(This is part 1 of 2 on Spiritual Introversion.)
Floating around the internet is a poster called “How to Care for Introverts.” It contains a list of twelve things you need to know about introverts, such as “Give them time to think. Don’t demand instant answers.” The extrovert version is out there too. These types of personality profiles are fun to pass around; we can see ourselves, our family, our friends. They help us understand how personality can shape our actions. We can learn to appreciate the diverse ways God created each of us to function.
But a downside to such “profiling” is perhaps that we too easily make excuses for ourselves, for our weaknesses. It’s easy for my introverted self to say, for instance, “Don’t push me to make lots of friends: I’m a one best friend kind of gal” and use it as an excuse not to be loving, friendly, or hospitable. I don’t allow for Christ’s power to be made perfect in the weaknesses of my personality, as 2 Corinthians 12:9 encourages me to do, because I don’t have a weakness, after all; I have a personality trait. Doing this, I miss out on the opportunity to boast in Christ and proclaim His sufficient grace.
Similarly, we can fall into a kind of spiritual introversion that excuses away any weaknesses we may have in interacting with the other members of the body of Christ. This kind of introversion makes it easy for me to think my personal spiritual growth, my sanctification, is just that: personal. I wouldn’t deny the importance of participating in the body: singing during corporate worship, sharing at a small group Bible study, praying aloud. But I write off whatever I am uncomfortable with as “not really my spiritual personality.” My attitude, by and large, is that I can do this “thing” on my own. Of course, my personal time with God is precious. Our sanctification does require this. But it also requires so much more.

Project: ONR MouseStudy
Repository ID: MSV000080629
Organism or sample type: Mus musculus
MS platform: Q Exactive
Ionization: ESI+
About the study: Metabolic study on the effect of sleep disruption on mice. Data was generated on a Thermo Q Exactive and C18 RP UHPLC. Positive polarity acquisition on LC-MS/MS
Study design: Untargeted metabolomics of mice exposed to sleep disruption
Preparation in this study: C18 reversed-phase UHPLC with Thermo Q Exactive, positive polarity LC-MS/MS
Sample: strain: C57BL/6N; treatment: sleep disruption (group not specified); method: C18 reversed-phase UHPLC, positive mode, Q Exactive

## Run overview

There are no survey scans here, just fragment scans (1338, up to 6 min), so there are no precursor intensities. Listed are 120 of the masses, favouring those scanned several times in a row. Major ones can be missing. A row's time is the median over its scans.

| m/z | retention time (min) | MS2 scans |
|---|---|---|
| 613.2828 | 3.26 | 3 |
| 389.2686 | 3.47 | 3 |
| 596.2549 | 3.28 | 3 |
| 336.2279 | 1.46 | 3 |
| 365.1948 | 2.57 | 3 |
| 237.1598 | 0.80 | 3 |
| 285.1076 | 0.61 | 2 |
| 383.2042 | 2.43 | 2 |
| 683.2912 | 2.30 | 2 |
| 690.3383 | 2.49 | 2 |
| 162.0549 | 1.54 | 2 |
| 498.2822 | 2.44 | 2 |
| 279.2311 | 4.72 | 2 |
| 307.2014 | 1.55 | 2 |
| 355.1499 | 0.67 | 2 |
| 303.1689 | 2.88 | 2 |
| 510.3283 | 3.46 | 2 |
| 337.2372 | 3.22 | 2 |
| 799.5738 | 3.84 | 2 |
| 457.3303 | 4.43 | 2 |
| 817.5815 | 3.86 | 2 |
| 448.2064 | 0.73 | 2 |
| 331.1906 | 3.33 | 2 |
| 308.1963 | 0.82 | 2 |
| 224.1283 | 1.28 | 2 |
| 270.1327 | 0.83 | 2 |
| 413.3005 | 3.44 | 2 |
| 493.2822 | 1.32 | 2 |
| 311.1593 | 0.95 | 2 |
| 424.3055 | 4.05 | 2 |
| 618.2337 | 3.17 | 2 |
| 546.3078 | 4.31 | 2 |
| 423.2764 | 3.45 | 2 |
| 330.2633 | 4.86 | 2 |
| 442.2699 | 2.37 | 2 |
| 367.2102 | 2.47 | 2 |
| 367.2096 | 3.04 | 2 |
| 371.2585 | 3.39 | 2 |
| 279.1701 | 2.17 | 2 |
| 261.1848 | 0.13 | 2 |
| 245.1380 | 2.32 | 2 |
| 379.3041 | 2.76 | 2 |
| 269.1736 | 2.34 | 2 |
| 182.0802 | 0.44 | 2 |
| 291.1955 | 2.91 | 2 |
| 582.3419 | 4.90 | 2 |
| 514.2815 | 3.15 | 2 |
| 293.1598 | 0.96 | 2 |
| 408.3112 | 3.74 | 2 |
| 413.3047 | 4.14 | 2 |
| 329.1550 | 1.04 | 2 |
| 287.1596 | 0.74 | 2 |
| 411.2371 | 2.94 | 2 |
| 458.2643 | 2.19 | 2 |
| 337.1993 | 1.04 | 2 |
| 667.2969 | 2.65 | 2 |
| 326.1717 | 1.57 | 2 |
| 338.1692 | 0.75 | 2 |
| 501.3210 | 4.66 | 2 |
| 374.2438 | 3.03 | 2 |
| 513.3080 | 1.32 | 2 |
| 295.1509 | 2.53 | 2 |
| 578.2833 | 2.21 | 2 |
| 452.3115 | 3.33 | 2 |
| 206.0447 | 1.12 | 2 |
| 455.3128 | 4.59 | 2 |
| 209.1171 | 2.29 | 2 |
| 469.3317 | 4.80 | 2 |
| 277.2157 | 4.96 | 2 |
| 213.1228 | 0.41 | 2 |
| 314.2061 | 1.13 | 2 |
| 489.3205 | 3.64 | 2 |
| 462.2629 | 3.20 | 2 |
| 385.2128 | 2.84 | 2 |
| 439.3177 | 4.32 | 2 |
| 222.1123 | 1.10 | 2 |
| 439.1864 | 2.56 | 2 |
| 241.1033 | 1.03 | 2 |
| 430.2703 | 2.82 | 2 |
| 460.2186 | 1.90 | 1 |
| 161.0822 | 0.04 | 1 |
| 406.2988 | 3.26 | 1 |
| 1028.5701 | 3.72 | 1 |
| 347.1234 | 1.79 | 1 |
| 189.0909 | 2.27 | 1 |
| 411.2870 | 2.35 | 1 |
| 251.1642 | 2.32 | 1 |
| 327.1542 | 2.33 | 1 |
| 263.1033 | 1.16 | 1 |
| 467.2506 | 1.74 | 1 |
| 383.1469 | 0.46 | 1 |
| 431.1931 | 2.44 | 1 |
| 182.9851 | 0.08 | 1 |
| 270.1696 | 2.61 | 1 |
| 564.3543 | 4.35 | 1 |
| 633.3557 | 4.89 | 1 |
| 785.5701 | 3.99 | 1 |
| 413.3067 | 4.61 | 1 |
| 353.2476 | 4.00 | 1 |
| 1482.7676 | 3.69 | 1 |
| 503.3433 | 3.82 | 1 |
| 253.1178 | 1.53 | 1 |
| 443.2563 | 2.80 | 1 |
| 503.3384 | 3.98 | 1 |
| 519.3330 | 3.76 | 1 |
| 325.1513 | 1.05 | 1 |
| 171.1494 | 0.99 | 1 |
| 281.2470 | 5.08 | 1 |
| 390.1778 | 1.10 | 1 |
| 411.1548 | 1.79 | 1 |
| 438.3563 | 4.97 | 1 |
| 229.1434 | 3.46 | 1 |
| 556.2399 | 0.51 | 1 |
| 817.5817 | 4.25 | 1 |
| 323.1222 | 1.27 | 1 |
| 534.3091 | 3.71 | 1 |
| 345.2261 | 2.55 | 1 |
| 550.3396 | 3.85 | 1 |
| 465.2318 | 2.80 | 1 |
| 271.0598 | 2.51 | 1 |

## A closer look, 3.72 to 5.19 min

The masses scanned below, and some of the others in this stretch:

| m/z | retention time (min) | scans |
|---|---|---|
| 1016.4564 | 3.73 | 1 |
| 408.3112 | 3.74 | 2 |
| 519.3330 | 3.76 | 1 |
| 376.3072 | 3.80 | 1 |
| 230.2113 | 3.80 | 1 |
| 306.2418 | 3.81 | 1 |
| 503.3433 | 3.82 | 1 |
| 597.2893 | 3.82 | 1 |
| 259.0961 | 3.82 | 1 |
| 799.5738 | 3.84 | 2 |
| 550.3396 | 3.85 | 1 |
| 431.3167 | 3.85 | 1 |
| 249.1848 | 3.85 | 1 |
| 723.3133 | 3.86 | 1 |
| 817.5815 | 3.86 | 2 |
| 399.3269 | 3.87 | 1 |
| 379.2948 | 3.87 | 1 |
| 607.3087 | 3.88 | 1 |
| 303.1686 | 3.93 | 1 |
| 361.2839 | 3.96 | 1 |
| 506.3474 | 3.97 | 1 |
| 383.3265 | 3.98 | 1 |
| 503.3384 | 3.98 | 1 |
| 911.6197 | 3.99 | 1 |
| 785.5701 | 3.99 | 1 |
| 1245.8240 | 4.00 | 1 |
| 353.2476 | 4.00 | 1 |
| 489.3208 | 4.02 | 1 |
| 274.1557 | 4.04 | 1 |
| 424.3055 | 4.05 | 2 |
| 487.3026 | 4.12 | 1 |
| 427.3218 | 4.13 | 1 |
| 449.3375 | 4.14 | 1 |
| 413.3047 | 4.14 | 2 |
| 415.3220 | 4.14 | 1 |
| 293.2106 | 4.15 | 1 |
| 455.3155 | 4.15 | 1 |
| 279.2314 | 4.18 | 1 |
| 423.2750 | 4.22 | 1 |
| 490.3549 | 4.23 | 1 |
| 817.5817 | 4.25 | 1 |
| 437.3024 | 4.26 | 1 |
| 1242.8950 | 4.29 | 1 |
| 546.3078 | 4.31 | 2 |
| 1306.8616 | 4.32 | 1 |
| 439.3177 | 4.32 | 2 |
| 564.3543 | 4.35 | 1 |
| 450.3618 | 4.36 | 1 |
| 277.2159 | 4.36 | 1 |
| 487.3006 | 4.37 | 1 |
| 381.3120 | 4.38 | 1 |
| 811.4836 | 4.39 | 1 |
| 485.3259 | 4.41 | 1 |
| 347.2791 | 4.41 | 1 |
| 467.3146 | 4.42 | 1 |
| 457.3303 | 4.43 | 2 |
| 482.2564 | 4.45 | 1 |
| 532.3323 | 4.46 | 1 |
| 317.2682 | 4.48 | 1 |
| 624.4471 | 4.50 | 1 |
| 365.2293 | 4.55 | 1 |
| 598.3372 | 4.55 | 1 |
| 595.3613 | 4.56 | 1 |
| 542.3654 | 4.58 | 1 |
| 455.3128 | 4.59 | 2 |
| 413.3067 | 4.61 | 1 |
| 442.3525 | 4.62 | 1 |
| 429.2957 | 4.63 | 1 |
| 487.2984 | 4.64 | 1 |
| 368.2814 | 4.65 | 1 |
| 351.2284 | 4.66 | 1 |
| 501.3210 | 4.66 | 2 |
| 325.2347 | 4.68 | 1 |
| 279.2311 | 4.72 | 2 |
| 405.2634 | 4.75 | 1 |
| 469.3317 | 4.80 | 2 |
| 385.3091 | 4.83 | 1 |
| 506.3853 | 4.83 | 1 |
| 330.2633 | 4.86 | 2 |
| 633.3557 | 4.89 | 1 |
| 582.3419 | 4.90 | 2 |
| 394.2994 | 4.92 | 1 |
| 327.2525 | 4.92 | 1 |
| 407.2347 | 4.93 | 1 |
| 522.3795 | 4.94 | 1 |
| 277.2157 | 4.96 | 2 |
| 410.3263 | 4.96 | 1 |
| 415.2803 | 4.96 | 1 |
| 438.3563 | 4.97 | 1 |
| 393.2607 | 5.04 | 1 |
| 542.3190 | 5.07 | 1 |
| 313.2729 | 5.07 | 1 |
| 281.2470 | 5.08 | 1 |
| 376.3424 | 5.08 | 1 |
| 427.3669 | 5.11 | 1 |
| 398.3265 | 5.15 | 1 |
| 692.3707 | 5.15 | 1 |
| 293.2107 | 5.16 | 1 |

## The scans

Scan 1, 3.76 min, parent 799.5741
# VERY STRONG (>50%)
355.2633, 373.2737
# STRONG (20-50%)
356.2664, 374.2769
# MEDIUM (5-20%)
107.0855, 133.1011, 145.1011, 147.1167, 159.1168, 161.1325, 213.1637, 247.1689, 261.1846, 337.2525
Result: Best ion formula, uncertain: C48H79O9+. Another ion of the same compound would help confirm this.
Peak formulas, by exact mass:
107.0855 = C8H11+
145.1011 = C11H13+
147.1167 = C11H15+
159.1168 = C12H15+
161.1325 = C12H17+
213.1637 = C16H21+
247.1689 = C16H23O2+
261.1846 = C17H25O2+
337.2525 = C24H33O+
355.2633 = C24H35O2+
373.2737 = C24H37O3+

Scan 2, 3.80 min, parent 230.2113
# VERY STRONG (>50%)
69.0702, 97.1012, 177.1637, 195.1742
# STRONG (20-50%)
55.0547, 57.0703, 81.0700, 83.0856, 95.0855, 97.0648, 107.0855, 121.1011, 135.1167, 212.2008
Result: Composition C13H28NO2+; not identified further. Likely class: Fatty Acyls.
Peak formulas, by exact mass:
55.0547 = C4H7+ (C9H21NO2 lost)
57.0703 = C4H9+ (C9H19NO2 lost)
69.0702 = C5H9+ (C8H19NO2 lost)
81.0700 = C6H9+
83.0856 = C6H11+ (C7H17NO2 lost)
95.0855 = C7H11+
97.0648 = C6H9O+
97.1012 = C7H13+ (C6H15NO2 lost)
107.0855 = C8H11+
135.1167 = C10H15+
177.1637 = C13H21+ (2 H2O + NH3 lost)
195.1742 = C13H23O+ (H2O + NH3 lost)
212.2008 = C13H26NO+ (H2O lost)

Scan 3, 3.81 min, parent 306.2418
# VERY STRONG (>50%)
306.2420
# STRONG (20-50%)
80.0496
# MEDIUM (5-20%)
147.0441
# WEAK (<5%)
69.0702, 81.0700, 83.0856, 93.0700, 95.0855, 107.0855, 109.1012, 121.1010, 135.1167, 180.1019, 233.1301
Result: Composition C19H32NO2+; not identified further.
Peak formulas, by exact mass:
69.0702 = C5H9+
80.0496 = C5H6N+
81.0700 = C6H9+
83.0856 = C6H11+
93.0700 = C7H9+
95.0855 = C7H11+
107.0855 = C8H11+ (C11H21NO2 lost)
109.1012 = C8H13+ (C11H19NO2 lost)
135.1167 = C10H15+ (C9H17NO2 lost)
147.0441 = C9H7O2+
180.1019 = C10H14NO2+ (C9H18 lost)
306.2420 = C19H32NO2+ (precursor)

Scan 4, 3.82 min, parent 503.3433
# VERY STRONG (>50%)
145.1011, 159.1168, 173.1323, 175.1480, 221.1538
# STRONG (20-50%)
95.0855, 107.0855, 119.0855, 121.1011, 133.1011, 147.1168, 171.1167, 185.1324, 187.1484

As David Powlison explains (in this video), “the very goal of sanctification involves the church”:
If you are in Christ, you are in some intrinsic way wedded to the welfare of others. . . . There is a sense where I am not perfected until you are perfected. We are not perfected until every single one of us, the children of the living God, is perfected, which means another person’s struggle, I have a stake in that for my sanctification [sic] . . . our glory, which is the ultimate goal of sanctification, is when all of us arrive together and all of us together have grown up into the image of Jesus Christ.
This idea opposes the individualistic mentality our culture praises: using our individual abilities to make individual advancements. Instead, God first calls us to dependence on Him for our faith, the grace in our lives, and our gifts. Then, He calls us to be mutually edifying through those things He gives us (1 Cor. 12:7). God calls us to humble interconnectedness and interdependence. In this environment, God’s grace is amplified and God glorified more. I can grow in grace not only through God’s working in my own life, but through the ways He lavishes His grace in another sister’s life. My ability to grow individually in grace is multiplied exponentially through my interactions with sisters. We aren’t racing to the finish line individually. We are working together to move the whole body toward the goal and Christ is glorified exponentially in the many ways He strengthens the members of His body to do this.